Democratic Cat Lovers

I must admit, the existence of this cohort surprised me. Based on the things they tweet and bio keywords, I’d say it’s James Cordon and their pet cats that pique their interest in the movie Cats. This cohort is 45.2% male, so if Universal wanted to drive more men to theaters this December, this was an audience to target. Their political leanings are clearly Democratic, as they follow Barack Obama, Bernie Sanders, Elizabeth Warren, Kamala Harris, Hillary Clinton, AOC, and others. Their tweets include common Democratic memes like #MoscowMitch, #ElPasso and #DemDebate.

As for the James Cordon connection, the celebrities they follow are comedy hosts: Stephen Colbert, John Oliver, Jimmy Kimmel, and of course, James Cordon. HuffPost, BuzzFeed, CNN, The Atlantic, The Hill and Vox are the top online channels to reach this audience (and their lookalikes).

YouTubers and Console Gamers

In my opinion, this is the most surprising cluster of Cats fans. They’re predominantly male (69%), aged 18 to 34 and have no discernable interest in Broadway. Although I can’t tell Universal what specifically attracts them to the movie, I could have assured the studio that it was possible to prompt more men to see the film has they targeted gamers.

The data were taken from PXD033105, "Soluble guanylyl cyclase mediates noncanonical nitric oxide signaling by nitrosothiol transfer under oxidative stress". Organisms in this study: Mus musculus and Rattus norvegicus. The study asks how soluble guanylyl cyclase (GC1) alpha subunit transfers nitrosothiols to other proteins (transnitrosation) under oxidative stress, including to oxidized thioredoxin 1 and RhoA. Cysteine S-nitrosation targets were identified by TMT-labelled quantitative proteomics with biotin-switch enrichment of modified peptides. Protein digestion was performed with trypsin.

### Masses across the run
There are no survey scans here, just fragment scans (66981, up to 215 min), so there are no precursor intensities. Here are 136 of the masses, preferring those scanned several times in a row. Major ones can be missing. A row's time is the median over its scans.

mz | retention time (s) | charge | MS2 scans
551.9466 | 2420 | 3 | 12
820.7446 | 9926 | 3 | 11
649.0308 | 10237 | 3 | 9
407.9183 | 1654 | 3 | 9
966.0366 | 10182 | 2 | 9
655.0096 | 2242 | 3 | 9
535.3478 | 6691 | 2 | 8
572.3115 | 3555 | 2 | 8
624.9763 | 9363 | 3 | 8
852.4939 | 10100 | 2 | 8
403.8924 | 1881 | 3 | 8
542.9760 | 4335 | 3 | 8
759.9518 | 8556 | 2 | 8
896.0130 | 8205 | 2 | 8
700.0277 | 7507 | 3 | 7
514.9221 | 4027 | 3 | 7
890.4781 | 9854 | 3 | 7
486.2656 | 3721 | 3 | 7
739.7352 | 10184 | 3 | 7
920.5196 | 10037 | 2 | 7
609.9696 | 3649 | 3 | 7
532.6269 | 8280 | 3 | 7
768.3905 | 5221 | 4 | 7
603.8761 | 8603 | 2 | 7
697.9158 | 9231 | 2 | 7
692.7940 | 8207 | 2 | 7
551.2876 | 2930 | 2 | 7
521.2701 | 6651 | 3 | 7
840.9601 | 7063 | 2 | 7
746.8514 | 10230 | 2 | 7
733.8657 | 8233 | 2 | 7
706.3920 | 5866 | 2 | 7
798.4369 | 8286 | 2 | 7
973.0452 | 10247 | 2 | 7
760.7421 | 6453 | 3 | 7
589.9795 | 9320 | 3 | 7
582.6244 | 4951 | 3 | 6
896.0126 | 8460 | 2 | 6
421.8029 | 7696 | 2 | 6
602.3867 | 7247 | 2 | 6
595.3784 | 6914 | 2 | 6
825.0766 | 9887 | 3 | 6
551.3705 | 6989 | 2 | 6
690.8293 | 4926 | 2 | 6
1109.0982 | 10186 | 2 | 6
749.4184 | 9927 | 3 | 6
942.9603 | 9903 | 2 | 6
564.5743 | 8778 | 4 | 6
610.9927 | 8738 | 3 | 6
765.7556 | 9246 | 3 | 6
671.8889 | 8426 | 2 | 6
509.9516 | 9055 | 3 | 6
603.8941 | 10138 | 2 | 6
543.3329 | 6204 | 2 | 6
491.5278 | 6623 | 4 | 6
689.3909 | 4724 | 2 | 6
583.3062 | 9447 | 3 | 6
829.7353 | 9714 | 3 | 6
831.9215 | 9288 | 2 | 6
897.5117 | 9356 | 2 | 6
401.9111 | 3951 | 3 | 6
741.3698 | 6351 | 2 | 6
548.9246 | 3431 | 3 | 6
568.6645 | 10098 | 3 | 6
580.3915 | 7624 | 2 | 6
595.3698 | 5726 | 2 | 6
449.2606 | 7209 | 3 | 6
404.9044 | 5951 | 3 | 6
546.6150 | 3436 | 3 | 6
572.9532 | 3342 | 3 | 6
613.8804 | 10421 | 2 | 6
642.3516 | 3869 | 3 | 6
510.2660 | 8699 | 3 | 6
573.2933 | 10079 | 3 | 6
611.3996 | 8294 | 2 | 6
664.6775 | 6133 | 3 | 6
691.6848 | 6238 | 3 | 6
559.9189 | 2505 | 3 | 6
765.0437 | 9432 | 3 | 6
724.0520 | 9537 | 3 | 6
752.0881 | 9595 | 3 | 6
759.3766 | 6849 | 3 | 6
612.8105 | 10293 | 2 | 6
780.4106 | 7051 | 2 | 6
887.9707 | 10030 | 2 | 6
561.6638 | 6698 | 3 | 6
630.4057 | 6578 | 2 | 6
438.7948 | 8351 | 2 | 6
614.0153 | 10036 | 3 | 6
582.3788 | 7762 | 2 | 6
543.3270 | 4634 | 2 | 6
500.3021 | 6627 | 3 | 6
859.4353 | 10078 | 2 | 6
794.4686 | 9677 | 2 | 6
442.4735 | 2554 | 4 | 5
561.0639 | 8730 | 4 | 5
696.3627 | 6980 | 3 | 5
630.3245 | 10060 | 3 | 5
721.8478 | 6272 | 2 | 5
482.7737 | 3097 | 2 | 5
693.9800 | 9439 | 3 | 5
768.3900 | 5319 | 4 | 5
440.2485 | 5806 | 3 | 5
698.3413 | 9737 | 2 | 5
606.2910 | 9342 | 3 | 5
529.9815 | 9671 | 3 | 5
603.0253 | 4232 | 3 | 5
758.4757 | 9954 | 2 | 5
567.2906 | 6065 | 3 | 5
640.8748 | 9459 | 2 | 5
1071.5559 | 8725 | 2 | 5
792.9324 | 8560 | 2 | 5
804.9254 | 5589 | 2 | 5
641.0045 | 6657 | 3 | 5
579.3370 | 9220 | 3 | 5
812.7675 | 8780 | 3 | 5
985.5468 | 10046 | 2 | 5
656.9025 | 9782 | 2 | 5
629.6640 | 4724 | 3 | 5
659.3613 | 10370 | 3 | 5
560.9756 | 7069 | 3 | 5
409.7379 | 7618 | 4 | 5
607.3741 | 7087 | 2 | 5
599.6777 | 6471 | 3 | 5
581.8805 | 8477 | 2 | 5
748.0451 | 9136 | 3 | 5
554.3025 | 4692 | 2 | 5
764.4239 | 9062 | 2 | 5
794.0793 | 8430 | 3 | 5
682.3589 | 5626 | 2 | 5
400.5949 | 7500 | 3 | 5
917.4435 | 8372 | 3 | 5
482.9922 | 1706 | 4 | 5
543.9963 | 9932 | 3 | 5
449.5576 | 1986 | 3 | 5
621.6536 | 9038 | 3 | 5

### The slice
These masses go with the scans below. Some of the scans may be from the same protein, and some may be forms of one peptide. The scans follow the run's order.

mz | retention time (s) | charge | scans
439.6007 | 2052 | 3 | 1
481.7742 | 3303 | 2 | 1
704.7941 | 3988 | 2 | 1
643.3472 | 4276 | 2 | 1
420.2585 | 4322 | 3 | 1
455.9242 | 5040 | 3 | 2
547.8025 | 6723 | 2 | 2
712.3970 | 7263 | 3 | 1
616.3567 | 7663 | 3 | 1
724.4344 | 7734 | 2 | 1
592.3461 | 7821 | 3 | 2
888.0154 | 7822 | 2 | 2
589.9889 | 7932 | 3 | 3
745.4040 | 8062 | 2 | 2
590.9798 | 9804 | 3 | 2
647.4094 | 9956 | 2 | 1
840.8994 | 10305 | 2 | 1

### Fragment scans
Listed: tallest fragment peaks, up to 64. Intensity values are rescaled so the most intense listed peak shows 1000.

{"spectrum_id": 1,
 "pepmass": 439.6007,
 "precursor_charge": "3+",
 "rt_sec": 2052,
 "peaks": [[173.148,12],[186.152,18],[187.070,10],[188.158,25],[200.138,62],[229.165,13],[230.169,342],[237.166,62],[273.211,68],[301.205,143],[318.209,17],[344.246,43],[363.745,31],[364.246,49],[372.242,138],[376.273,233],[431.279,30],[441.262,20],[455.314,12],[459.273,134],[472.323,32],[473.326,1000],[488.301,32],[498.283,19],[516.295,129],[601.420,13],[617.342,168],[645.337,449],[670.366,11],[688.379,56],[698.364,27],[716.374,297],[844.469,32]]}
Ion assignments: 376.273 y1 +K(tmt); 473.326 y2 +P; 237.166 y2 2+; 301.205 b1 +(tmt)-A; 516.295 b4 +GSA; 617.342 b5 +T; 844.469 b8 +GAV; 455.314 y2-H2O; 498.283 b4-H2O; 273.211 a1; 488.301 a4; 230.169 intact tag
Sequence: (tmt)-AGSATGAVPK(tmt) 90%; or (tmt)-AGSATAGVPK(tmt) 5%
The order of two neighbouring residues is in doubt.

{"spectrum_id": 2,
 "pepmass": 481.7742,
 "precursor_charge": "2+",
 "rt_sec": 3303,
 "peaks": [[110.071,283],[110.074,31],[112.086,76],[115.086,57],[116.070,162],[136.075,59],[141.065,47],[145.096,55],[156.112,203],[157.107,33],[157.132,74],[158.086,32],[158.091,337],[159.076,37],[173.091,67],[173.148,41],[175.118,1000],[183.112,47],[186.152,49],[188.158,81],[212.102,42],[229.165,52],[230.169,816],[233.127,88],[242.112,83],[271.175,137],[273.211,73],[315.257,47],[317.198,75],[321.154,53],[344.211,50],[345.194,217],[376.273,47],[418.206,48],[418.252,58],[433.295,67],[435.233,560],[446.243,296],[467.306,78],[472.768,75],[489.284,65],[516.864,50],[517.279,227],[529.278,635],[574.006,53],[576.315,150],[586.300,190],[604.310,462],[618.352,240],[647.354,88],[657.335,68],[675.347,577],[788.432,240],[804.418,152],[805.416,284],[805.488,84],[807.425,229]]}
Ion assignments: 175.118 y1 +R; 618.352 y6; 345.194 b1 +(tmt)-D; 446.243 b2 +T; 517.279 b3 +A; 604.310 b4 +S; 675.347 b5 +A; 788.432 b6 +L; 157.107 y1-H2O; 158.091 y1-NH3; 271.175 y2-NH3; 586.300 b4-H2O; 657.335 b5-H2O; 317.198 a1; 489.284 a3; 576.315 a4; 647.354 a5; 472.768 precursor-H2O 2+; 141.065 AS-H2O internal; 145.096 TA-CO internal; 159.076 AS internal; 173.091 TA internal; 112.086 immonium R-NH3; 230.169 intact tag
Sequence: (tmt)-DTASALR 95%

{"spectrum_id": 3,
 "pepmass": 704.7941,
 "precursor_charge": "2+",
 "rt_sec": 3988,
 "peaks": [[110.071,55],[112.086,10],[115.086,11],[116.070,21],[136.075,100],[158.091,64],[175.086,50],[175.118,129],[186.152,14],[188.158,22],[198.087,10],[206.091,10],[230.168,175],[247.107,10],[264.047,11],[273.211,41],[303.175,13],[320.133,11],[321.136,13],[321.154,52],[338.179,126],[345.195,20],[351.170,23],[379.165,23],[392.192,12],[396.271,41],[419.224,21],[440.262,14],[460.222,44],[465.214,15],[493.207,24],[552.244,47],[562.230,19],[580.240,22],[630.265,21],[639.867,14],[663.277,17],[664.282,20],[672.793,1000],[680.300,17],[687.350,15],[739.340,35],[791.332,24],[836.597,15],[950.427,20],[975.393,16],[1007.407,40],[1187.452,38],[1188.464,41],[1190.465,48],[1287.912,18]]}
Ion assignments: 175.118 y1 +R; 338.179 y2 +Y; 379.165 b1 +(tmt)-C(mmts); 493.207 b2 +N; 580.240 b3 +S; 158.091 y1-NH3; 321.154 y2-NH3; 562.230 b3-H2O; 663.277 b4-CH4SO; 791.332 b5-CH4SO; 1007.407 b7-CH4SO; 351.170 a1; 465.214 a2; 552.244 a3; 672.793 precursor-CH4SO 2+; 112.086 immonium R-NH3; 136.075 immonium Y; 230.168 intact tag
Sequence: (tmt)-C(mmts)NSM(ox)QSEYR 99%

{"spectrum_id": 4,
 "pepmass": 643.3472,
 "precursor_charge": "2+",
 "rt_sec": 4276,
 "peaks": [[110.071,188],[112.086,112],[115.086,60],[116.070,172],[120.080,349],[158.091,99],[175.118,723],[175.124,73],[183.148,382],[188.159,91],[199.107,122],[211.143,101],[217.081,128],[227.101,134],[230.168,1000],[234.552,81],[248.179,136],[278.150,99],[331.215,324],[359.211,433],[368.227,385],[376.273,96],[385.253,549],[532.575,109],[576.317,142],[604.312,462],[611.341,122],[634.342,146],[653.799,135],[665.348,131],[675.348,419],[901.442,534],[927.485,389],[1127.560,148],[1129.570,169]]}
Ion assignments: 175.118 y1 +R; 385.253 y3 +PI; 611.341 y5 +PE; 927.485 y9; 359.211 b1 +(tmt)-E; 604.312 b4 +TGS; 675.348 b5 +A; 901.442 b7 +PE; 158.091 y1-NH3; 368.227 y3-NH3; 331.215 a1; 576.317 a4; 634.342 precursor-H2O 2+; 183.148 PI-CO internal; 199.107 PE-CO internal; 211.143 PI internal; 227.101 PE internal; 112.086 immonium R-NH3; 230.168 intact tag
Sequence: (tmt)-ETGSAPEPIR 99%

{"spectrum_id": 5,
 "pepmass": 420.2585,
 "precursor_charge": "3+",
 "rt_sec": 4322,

In addition to gaming, their top interests include The Dodo, Adam Ellis, The Nerdest, and Elon Musk.

Anime Fans

This cluster is 61% female, aged 18 to 34, so pretty much an inverse makeup of the YouTubers and Console Gamers. Like the latter, knowing what attracts them to Cats is a bit of a mystery; my guess is it’s their keen interest in alternate realities. The other interesting aspect of this group is the number that include gender pronouns and sexual identity in their profile descriptions. They appear to be sympathetic to – or members of – the LGBTQ+ community.

Music and Broadway Lovers

One would assume this is the top cohort for Cats, though they only make up 10% of the trailer audience. They’re 62% female, theater moms, actors, directors, have TV in their bios and follow James Cordon, Taylor Swift, Ariana Grande, PlayBill and Broadway.com. Top media sites are PlayBill, Disney, The New York Times, BBC News and CNN.

Swifties

Last but not least are the 8% of Taylor Swift super fans. They follow both Taylor Swift and Taylor Nation on Twitter and tweet about her songs, albums, and concerts. If I were Universal, I would have let Taylor do the heavy lifting in terms of Marketing to this group, while it deploys that Marketing spend to other groups.

None of this insight would be knowable before the trailer drops — who would have thought male gamers would be an audience for Cats? Any marketer can see just how valuable this insight can be in honing an effective media plan and identifying new audiences for a film, so why lock up the promotional budget until after trailer data comes in?